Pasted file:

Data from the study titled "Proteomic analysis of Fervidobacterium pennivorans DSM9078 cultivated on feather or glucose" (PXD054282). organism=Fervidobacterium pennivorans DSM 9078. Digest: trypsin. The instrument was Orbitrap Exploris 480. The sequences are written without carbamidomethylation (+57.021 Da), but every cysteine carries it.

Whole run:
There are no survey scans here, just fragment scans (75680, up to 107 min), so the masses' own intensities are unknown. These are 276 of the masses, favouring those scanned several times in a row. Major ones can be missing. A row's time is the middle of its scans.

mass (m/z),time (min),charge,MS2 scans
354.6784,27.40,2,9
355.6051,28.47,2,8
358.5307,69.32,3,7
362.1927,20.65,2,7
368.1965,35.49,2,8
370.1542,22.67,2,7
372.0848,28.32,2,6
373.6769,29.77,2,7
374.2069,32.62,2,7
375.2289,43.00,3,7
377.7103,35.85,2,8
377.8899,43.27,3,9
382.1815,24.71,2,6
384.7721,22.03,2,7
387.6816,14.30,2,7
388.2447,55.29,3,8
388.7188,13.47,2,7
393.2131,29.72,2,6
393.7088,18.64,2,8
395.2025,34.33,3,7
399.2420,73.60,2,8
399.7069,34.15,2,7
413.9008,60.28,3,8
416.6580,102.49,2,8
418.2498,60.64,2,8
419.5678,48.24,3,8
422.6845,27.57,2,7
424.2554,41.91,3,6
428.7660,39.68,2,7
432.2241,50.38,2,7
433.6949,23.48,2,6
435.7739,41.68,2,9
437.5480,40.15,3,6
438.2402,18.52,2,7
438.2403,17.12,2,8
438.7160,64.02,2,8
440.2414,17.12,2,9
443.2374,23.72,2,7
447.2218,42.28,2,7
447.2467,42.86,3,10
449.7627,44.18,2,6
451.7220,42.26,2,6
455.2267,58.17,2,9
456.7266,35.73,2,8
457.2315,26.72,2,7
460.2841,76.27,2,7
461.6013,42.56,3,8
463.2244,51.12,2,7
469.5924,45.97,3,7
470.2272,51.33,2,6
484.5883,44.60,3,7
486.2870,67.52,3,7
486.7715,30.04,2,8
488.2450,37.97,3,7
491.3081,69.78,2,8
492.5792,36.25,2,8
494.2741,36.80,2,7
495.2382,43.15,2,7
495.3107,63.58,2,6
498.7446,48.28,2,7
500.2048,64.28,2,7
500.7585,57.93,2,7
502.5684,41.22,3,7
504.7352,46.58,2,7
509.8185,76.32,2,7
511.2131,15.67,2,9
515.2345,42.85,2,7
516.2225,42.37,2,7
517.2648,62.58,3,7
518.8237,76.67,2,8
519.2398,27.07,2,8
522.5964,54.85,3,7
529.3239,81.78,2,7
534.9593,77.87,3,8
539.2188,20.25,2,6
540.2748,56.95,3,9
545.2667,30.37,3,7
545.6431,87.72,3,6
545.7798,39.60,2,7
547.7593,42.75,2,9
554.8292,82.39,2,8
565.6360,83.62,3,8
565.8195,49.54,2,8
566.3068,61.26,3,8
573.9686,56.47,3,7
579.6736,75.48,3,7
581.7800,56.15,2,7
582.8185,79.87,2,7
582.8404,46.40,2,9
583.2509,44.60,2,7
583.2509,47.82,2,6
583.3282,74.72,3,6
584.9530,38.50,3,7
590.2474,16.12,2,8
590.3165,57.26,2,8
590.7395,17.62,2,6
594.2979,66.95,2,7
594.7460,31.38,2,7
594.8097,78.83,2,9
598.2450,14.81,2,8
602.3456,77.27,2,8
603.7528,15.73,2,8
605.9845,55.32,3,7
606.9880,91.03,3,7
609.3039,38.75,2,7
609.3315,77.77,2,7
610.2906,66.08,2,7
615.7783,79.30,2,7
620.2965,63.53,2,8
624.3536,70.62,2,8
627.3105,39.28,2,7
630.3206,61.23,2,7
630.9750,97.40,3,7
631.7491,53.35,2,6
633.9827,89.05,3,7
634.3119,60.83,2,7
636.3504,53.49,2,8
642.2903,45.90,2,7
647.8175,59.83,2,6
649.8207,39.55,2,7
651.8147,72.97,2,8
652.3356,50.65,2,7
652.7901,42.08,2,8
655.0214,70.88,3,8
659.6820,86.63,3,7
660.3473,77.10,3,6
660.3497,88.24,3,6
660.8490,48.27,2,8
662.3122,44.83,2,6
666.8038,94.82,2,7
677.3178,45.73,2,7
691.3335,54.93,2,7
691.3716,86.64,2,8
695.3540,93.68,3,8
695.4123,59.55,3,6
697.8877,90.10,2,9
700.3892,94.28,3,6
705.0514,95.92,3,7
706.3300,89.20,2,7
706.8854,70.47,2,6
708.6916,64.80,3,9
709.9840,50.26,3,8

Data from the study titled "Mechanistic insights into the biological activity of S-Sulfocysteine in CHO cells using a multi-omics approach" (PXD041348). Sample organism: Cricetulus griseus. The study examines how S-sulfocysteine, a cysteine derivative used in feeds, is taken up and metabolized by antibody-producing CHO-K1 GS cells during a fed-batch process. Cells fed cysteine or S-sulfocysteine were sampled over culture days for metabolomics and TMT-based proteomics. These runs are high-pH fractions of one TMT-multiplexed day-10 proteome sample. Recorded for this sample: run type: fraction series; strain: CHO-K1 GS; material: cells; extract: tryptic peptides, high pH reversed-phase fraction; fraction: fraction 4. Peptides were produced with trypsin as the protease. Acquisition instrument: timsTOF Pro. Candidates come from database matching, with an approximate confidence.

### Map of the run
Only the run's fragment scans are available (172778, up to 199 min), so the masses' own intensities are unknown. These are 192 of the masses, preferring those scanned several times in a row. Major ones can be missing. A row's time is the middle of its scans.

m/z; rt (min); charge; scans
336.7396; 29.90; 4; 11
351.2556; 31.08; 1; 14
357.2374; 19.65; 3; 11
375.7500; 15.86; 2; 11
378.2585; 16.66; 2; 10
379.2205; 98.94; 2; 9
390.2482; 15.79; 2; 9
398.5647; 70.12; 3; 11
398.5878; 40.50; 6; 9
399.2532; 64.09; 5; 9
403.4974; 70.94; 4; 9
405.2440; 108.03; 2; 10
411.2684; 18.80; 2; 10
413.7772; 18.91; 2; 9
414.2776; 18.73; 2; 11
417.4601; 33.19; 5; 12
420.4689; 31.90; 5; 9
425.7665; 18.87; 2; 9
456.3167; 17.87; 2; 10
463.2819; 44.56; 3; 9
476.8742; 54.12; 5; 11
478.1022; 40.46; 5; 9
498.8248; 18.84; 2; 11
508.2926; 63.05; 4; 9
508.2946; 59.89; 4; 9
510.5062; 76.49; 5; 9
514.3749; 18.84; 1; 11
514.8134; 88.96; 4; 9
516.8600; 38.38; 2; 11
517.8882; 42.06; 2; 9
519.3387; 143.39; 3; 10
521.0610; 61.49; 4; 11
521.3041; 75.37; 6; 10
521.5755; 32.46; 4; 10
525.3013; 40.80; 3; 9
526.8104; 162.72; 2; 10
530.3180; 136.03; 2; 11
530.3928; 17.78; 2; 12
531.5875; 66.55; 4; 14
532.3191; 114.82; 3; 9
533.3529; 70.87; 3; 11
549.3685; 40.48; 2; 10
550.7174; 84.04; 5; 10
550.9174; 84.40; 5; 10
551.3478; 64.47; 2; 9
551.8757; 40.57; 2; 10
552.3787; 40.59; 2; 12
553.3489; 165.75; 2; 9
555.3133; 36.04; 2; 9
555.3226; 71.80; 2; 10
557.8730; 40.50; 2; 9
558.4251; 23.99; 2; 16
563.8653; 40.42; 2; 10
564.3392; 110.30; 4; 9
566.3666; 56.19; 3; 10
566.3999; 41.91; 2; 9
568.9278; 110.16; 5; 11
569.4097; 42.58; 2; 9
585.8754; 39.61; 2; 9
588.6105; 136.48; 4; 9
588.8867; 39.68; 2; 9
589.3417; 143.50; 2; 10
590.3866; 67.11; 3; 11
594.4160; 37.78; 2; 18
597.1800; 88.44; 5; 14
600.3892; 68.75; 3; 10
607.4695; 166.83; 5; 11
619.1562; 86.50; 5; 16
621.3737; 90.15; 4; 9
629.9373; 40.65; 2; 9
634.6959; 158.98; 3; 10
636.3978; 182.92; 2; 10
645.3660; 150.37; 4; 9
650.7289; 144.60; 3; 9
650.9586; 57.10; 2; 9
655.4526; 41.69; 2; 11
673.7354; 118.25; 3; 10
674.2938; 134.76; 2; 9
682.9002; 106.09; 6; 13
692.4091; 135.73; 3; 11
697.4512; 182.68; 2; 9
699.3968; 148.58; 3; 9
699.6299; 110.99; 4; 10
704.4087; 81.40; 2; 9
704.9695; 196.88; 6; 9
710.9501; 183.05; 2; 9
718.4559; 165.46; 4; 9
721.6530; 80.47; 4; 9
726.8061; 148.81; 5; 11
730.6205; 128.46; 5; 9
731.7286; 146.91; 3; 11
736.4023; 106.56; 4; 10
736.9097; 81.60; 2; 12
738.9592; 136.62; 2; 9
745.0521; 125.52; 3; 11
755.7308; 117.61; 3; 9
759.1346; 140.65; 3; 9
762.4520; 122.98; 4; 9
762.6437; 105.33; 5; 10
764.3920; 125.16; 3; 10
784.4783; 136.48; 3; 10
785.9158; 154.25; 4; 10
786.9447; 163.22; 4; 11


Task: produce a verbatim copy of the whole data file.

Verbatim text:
Data from the study titled "Proteomic analysis of Fervidobacterium pennivorans DSM9078 cultivated on feather or glucose" (PXD054282). organism=Fervidobacterium pennivorans DSM 9078. Digest: trypsin. The instrument was Orbitrap Exploris 480. The sequences are written without carbamidomethylation (+57.021 Da), but every cysteine carries it.

Whole run:
There are no survey scans here, just fragment scans (75680, up to 107 min), so the masses' own intensities are unknown. These are 276 of the masses, favouring those scanned several times in a row. Major ones can be missing. A row's time is the middle of its scans.

mass (m/z),time (min),charge,MS2 scans
354.6784,27.40,2,9
355.6051,28.47,2,8
358.5307,69.32,3,7
362.1927,20.65,2,7
368.1965,35.49,2,8
370.1542,22.67,2,7
372.0848,28.32,2,6
373.6769,29.77,2,7
374.2069,32.62,2,7
375.2289,43.00,3,7
377.7103,35.85,2,8
377.8899,43.27,3,9
382.1815,24.71,2,6
384.7721,22.03,2,7
387.6816,14.30,2,7
388.2447,55.29,3,8
388.7188,13.47,2,7
393.2131,29.72,2,6
393.7088,18.64,2,8
395.2025,34.33,3,7
399.2420,73.60,2,8
399.7069,34.15,2,7
413.9008,60.28,3,8
416.6580,102.49,2,8
418.2498,60.64,2,8
419.5678,48.24,3,8
422.6845,27.57,2,7
424.2554,41.91,3,6
428.7660,39.68,2,7
432.2241,50.38,2,7
433.6949,23.48,2,6
435.7739,41.68,2,9
437.5480,40.15,3,6
438.2402,18.52,2,7
438.2403,17.12,2,8
438.7160,64.02,2,8
440.2414,17.12,2,9
443.2374,23.72,2,7
447.2218,42.28,2,7
447.2467,42.86,3,10
449.7627,44.18,2,6
451.7220,42.26,2,6
455.2267,58.17,2,9
456.7266,35.73,2,8
457.2315,26.72,2,7
460.2841,76.27,2,7
461.6013,42.56,3,8
463.2244,51.12,2,7
469.5924,45.97,3,7
470.2272,51.33,2,6
484.5883,44.60,3,7
486.2870,67.52,3,7
486.7715,30.04,2,8
488.2450,37.97,3,7
491.3081,69.78,2,8
492.5792,36.25,2,8
494.2741,36.80,2,7
495.2382,43.15,2,7
495.3107,63.58,2,6
498.7446,48.28,2,7
500.2048,64.28,2,7
500.7585,57.93,2,7
502.5684,41.22,3,7
504.7352,46.58,2,7
509.8185,76.32,2,7
511.2131,15.67,2,9
515.2345,42.85,2,7
516.2225,42.37,2,7
517.2648,62.58,3,7
518.8237,76.67,2,8
519.2398,27.07,2,8
522.5964,54.85,3,7
529.3239,81.78,2,7
534.9593,77.87,3,8
539.2188,20.25,2,6
540.2748,56.95,3,9
545.2667,30.37,3,7
545.6431,87.72,3,6
545.7798,39.60,2,7
547.7593,42.75,2,9
554.8292,82.39,2,8
565.6360,83.62,3,8
565.8195,49.54,2,8
566.3068,61.26,3,8
573.9686,56.47,3,7
579.6736,75.48,3,7
581.7800,56.15,2,7
582.8185,79.87,2,7
582.8404,46.40,2,9
583.2509,44.60,2,7
583.2509,47.82,2,6
583.3282,74.72,3,6
584.9530,38.50,3,7
590.2474,16.12,2,8
590.3165,57.26,2,8
590.7395,17.62,2,6
594.2979,66.95,2,7
594.7460,31.38,2,7
594.8097,78.83,2,9
598.2450,14.81,2,8
602.3456,77.27,2,8
603.7528,15.73,2,8
605.9845,55.32,3,7
606.9880,91.03,3,7
609.3039,38.75,2,7
609.3315,77.77,2,7
610.2906,66.08,2,7
615.7783,79.30,2,7
620.2965,63.53,2,8
624.3536,70.62,2,8
627.3105,39.28,2,7
630.3206,61.23,2,7
630.9750,97.40,3,7
631.7491,53.35,2,6
633.9827,89.05,3,7
634.3119,60.83,2,7
636.3504,53.49,2,8
642.2903,45.90,2,7
647.8175,59.83,2,6
649.8207,39.55,2,7
651.8147,72.97,2,8
652.3356,50.65,2,7
652.7901,42.08,2,8
655.0214,70.88,3,8
659.6820,86.63,3,7
660.3473,77.10,3,6
660.3497,88.24,3,6
660.8490,48.27,2,8
662.3122,44.83,2,6
666.8038,94.82,2,7
677.3178,45.73,2,7
691.3335,54.93,2,7
691.3716,86.64,2,8
695.3540,93.68,3,8
695.4123,59.55,3,6
697.8877,90.10,2,9
700.3892,94.28,3,6
705.0514,95.92,3,7
706.3300,89.20,2,7
706.8854,70.47,2,6
708.6916,64.80,3,9
709.9840,50.26,3,8

Data from the study titled "Mechanistic insights into the biological activity of S-Sulfocysteine in CHO cells using a multi-omics approach" (PXD041348). Sample organism: Cricetulus griseus. The study examines how S-sulfocysteine, a cysteine derivative used in feeds, is taken up and metabolized by antibody-producing CHO-K1 GS cells during a fed-batch process. Cells fed cysteine or S-sulfocysteine were sampled over culture days for metabolomics and TMT-based proteomics. These runs are high-pH fractions of one TMT-multiplexed day-10 proteome sample. Recorded for this sample: run type: fraction series; strain: CHO-K1 GS; material: cells; extract: tryptic peptides, high pH reversed-phase fraction; fraction: fraction 4. Peptides were produced with trypsin as the protease. Acquisition instrument: timsTOF Pro. Candidates come from database matching, with an approximate confidence.

### Map of the run
Only the run's fragment scans are available (172778, up to 199 min), so the masses' own intensities are unknown. These are 192 of the masses, preferring those scanned several times in a row. Major ones can be missing. A row's time is the middle of its scans.

m/z; rt (min); charge; scans
336.7396; 29.90; 4; 11
351.2556; 31.08; 1; 14
357.2374; 19.65; 3; 11
375.7500; 15.86; 2; 11
378.2585; 16.66; 2; 10
379.2205; 98.94; 2; 9
390.2482; 15.79; 2; 9
398.5647; 70.12; 3; 11
398.5878; 40.50; 6; 9
399.2532; 64.09; 5; 9
403.4974; 70.94; 4; 9
405.2440; 108.03; 2; 10
411.2684; 18.80; 2; 10
413.7772; 18.91; 2; 9
414.2776; 18.73; 2; 11
417.4601; 33.19; 5; 12
420.4689; 31.90; 5; 9
425.7665; 18.87; 2; 9
456.3167; 17.87; 2; 10
463.2819; 44.56; 3; 9
476.8742; 54.12; 5; 11
478.1022; 40.46; 5; 9
498.8248; 18.84; 2; 11
508.2926; 63.05; 4; 9
508.2946; 59.89; 4; 9
510.5062; 76.49; 5; 9
514.3749; 18.84; 1; 11
514.8134; 88.96; 4; 9
516.8600; 38.38; 2; 11
517.8882; 42.06; 2; 9
519.3387; 143.39; 3; 10
521.0610; 61.49; 4; 11
521.3041; 75.37; 6; 10
521.5755; 32.46; 4; 10
525.3013; 40.80; 3; 9
526.8104; 162.72; 2; 10
530.3180; 136.03; 2; 11
530.3928; 17.78; 2; 12
531.5875; 66.55; 4; 14
532.3191; 114.82; 3; 9
533.3529; 70.87; 3; 11
549.3685; 40.48; 2; 10
550.7174; 84.04; 5; 10
550.9174; 84.40; 5; 10
551.3478; 64.47; 2; 9
551.8757; 40.57; 2; 10
552.3787; 40.59; 2; 12
553.3489; 165.75; 2; 9
555.3133; 36.04; 2; 9
555.3226; 71.80; 2; 10
557.8730; 40.50; 2; 9
558.4251; 23.99; 2; 16
563.8653; 40.42; 2; 10
564.3392; 110.30; 4; 9
566.3666; 56.19; 3; 10
566.3999; 41.91; 2; 9
568.9278; 110.16; 5; 11
569.4097; 42.58; 2; 9
585.8754; 39.61; 2; 9
588.6105; 136.48; 4; 9
588.8867; 39.68; 2; 9
589.3417; 143.50; 2; 10
590.3866; 67.11; 3; 11
594.4160; 37.78; 2; 18
597.1800; 88.44; 5; 14
600.3892; 68.75; 3; 10
607.4695; 166.83; 5; 11
619.1562; 86.50; 5; 16
621.3737; 90.15; 4; 9
629.9373; 40.65; 2; 9
634.6959; 158.98; 3; 10
636.3978; 182.92; 2; 10
645.3660; 150.37; 4; 9
650.7289; 144.60; 3; 9
650.9586; 57.10; 2; 9
655.4526; 41.69; 2; 11
673.7354; 118.25; 3; 10
674.2938; 134.76; 2; 9
682.9002; 106.09; 6; 13
692.4091; 135.73; 3; 11
697.4512; 182.68; 2; 9
699.3968; 148.58; 3; 9
699.6299; 110.99; 4; 10
704.4087; 81.40; 2; 9
704.9695; 196.88; 6; 9
710.9501; 183.05; 2; 9
718.4559; 165.46; 4; 9
721.6530; 80.47; 4; 9
726.8061; 148.81; 5; 11
730.6205; 128.46; 5; 9
731.7286; 146.91; 3; 11
736.4023; 106.56; 4; 10
736.9097; 81.60; 2; 12
738.9592; 136.62; 2; 9
745.0521; 125.52; 3; 11
755.7308; 117.61; 3; 9
759.1346; 140.65; 3; 9
762.4520; 122.98; 4; 9
762.6437; 105.33; 5; 10
764.3920; 125.16; 3; 10
784.4783; 136.48; 3; 10
785.9158; 154.25; 4; 10
786.9447; 163.22; 4; 11